Tropical fruit tree species – such as mango, rambutan and mangosteen – are excellent sources of crucial vitamins, minerals or anti-oxidants and thus essential as supplemental food for a nutritionally-balanced diet. They are important resources for the well-being of many people around the world and can play a major role to enhance both household income and national revenue. The genetic diversity – the variability among and within tree species that makes them adaptable to local conditions – of tropical fruit trees is increasingly threatened by factors ranging from changes in land use, habitat loss, globalization and climate change.
In order to improve the livelihoods and food and nutrition security of communities in Asia – a region that boasts over 400 different fruit tree species – through the conservation and use of tropical fruit tree genetic resources, Bioversity International embarked on the ‘Tropical Fruit Tree’ project in 2009. The project was active in India, Indonesia, Malaysia and Thailand, home to four globally important tropical fruit species with rich diversity in the region: citrus (Citrus spp.), mango (Mangifera indica), rambutan (Nephelium lappaceum) and mangosteen (Garcinia mangostana) and their wild relatives.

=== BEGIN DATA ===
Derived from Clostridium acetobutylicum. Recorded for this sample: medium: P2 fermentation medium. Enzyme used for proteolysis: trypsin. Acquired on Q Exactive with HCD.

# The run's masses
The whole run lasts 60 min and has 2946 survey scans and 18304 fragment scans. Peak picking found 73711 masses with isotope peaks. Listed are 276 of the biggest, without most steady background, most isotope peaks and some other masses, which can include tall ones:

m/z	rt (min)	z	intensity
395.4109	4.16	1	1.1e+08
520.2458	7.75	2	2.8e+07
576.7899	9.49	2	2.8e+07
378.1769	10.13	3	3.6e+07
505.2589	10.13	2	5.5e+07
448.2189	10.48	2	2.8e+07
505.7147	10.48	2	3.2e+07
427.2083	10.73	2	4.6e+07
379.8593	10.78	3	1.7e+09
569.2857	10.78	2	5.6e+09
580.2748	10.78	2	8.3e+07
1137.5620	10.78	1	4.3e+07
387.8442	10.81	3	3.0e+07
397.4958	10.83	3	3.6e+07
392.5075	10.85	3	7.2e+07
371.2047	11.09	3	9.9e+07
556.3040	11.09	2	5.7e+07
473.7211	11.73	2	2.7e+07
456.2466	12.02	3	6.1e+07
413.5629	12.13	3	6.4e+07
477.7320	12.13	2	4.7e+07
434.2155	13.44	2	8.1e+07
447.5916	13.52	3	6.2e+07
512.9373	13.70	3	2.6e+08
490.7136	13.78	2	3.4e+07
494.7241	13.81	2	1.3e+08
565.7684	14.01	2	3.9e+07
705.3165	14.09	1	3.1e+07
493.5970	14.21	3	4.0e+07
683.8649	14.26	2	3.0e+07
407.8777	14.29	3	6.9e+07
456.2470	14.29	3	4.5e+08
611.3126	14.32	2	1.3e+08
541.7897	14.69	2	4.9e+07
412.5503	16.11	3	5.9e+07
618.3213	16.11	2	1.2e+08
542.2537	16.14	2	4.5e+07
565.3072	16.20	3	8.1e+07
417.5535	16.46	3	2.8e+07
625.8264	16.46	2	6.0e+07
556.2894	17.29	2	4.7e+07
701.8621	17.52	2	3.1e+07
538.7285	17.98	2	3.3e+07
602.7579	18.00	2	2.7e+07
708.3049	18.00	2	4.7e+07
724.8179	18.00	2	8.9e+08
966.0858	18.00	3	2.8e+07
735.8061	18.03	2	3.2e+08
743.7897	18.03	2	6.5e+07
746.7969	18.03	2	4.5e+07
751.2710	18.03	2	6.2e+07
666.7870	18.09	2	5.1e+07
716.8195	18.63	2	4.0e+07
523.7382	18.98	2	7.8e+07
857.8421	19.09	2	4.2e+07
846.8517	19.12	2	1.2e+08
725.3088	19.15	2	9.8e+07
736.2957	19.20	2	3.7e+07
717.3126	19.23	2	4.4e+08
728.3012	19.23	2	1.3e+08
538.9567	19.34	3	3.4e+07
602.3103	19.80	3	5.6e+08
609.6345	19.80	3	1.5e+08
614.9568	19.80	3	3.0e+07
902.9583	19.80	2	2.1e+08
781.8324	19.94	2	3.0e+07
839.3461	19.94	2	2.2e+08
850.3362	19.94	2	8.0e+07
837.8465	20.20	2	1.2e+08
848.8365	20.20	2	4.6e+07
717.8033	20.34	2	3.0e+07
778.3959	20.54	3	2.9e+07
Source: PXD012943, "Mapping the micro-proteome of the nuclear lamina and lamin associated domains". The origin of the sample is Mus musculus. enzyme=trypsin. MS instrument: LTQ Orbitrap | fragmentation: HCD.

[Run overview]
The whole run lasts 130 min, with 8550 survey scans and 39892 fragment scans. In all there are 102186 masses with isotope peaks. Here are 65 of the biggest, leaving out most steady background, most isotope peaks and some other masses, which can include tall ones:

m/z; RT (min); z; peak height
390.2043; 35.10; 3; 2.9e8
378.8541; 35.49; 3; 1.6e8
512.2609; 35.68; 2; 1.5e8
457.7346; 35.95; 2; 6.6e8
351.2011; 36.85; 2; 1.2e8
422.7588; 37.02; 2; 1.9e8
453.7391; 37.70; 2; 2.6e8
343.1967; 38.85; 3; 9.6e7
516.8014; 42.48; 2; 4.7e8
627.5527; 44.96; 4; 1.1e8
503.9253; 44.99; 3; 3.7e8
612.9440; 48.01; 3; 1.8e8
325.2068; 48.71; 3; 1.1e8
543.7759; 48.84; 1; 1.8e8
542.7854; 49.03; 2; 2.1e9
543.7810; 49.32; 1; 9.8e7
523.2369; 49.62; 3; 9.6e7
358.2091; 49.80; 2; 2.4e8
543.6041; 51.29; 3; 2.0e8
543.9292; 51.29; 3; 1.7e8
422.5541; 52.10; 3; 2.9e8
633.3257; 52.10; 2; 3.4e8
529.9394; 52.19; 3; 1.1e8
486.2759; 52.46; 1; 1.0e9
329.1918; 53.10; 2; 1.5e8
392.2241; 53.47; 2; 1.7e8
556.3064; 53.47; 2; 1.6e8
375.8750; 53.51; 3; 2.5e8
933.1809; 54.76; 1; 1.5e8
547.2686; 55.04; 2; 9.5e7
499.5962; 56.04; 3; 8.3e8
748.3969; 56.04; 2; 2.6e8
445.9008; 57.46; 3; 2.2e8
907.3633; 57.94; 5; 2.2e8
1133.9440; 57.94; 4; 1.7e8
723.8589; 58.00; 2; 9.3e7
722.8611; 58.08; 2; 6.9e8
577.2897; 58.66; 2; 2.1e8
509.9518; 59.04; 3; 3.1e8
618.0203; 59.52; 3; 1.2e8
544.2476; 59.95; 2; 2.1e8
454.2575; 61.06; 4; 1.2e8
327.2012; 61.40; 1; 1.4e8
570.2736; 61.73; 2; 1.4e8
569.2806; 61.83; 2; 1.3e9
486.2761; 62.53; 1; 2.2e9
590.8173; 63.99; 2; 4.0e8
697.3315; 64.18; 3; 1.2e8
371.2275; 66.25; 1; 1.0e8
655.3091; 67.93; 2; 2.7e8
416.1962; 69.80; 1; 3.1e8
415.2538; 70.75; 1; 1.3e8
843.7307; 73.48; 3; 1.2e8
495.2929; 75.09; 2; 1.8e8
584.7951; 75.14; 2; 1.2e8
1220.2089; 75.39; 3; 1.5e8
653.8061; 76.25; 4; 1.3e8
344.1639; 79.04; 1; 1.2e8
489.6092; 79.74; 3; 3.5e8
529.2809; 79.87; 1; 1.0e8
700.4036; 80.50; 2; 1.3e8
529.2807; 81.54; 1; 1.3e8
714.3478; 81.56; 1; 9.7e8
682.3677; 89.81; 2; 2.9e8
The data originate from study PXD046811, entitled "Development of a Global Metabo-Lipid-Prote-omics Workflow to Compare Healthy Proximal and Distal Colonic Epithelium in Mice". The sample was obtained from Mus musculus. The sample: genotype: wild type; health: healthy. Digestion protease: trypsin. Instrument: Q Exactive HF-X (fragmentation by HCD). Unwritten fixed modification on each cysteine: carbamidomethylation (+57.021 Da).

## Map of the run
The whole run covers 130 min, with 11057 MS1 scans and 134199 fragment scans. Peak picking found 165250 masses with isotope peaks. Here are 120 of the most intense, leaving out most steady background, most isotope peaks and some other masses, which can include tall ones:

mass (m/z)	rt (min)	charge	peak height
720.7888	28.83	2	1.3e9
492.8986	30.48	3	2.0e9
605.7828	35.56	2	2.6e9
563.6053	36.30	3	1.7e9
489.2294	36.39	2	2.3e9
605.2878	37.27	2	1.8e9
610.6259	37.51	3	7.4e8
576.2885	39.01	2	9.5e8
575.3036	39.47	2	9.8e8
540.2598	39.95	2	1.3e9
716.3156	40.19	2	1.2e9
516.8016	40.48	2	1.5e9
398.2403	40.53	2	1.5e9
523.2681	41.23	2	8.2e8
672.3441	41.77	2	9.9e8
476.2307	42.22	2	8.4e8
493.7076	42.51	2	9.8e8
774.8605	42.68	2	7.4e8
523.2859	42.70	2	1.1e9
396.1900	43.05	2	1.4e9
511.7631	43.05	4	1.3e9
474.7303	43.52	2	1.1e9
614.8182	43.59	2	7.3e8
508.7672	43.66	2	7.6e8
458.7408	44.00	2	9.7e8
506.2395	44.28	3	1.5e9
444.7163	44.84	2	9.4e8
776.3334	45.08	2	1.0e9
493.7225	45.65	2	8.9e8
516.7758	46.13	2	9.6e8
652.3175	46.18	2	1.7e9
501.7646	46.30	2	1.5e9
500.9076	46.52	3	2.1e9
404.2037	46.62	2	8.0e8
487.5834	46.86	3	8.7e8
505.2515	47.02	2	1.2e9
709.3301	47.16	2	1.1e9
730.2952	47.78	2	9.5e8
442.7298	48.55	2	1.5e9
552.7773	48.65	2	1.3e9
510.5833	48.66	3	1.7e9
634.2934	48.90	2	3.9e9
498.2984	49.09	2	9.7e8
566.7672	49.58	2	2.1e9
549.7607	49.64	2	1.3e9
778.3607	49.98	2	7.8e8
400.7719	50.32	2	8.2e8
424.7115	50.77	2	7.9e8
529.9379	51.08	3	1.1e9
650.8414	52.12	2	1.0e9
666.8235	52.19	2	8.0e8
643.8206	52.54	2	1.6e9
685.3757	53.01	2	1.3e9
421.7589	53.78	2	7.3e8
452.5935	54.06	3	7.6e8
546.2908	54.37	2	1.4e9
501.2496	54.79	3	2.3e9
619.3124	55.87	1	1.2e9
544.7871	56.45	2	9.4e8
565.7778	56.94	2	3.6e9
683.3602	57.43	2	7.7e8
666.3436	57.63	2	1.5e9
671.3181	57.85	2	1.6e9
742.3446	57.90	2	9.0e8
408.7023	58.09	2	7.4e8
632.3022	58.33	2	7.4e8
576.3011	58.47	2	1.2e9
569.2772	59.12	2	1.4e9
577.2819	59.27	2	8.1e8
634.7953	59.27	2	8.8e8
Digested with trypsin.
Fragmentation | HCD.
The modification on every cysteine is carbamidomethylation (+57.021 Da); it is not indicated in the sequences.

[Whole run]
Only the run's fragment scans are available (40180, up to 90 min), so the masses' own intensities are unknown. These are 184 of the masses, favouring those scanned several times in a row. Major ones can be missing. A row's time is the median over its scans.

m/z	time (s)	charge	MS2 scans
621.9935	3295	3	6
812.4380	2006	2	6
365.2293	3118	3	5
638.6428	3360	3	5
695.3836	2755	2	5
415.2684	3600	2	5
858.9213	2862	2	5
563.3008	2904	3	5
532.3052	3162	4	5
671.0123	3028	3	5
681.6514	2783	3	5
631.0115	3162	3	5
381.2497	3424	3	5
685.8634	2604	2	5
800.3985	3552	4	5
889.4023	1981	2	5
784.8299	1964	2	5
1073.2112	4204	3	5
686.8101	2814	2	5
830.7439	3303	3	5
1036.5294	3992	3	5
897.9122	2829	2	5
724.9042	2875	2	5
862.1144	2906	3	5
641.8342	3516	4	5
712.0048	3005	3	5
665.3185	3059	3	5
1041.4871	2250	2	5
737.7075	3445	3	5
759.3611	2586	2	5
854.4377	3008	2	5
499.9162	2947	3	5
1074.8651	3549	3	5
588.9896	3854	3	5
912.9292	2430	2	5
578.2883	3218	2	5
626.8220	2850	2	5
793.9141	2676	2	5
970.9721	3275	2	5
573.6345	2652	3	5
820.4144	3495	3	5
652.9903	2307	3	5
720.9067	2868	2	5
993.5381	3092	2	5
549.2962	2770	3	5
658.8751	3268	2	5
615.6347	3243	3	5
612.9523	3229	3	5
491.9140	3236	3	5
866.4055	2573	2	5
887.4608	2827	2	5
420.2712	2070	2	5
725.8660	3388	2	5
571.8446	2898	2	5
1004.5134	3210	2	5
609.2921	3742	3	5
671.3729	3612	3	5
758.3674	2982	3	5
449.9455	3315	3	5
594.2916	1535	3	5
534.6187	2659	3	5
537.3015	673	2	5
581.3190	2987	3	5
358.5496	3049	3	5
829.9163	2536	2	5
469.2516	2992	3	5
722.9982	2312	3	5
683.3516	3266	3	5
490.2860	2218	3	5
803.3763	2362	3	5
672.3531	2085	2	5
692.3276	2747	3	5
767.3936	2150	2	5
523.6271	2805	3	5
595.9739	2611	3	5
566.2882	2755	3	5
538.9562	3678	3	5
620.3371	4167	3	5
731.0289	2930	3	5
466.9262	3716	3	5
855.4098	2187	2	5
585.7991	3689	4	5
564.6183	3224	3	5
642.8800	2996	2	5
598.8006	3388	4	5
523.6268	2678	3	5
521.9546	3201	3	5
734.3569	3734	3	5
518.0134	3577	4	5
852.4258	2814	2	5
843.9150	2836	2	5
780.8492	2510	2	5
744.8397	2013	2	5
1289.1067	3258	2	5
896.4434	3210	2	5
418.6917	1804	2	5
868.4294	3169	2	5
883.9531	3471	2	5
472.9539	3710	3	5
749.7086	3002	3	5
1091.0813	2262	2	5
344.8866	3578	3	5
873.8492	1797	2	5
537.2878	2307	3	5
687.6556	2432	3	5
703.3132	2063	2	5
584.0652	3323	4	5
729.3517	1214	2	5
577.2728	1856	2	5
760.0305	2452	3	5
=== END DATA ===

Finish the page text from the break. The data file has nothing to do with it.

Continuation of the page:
Most of Bioversity International and research partners’ findings were obtained through active engagement of farming communities and practitioners along the research process, through the application of different participatory and empowering tools.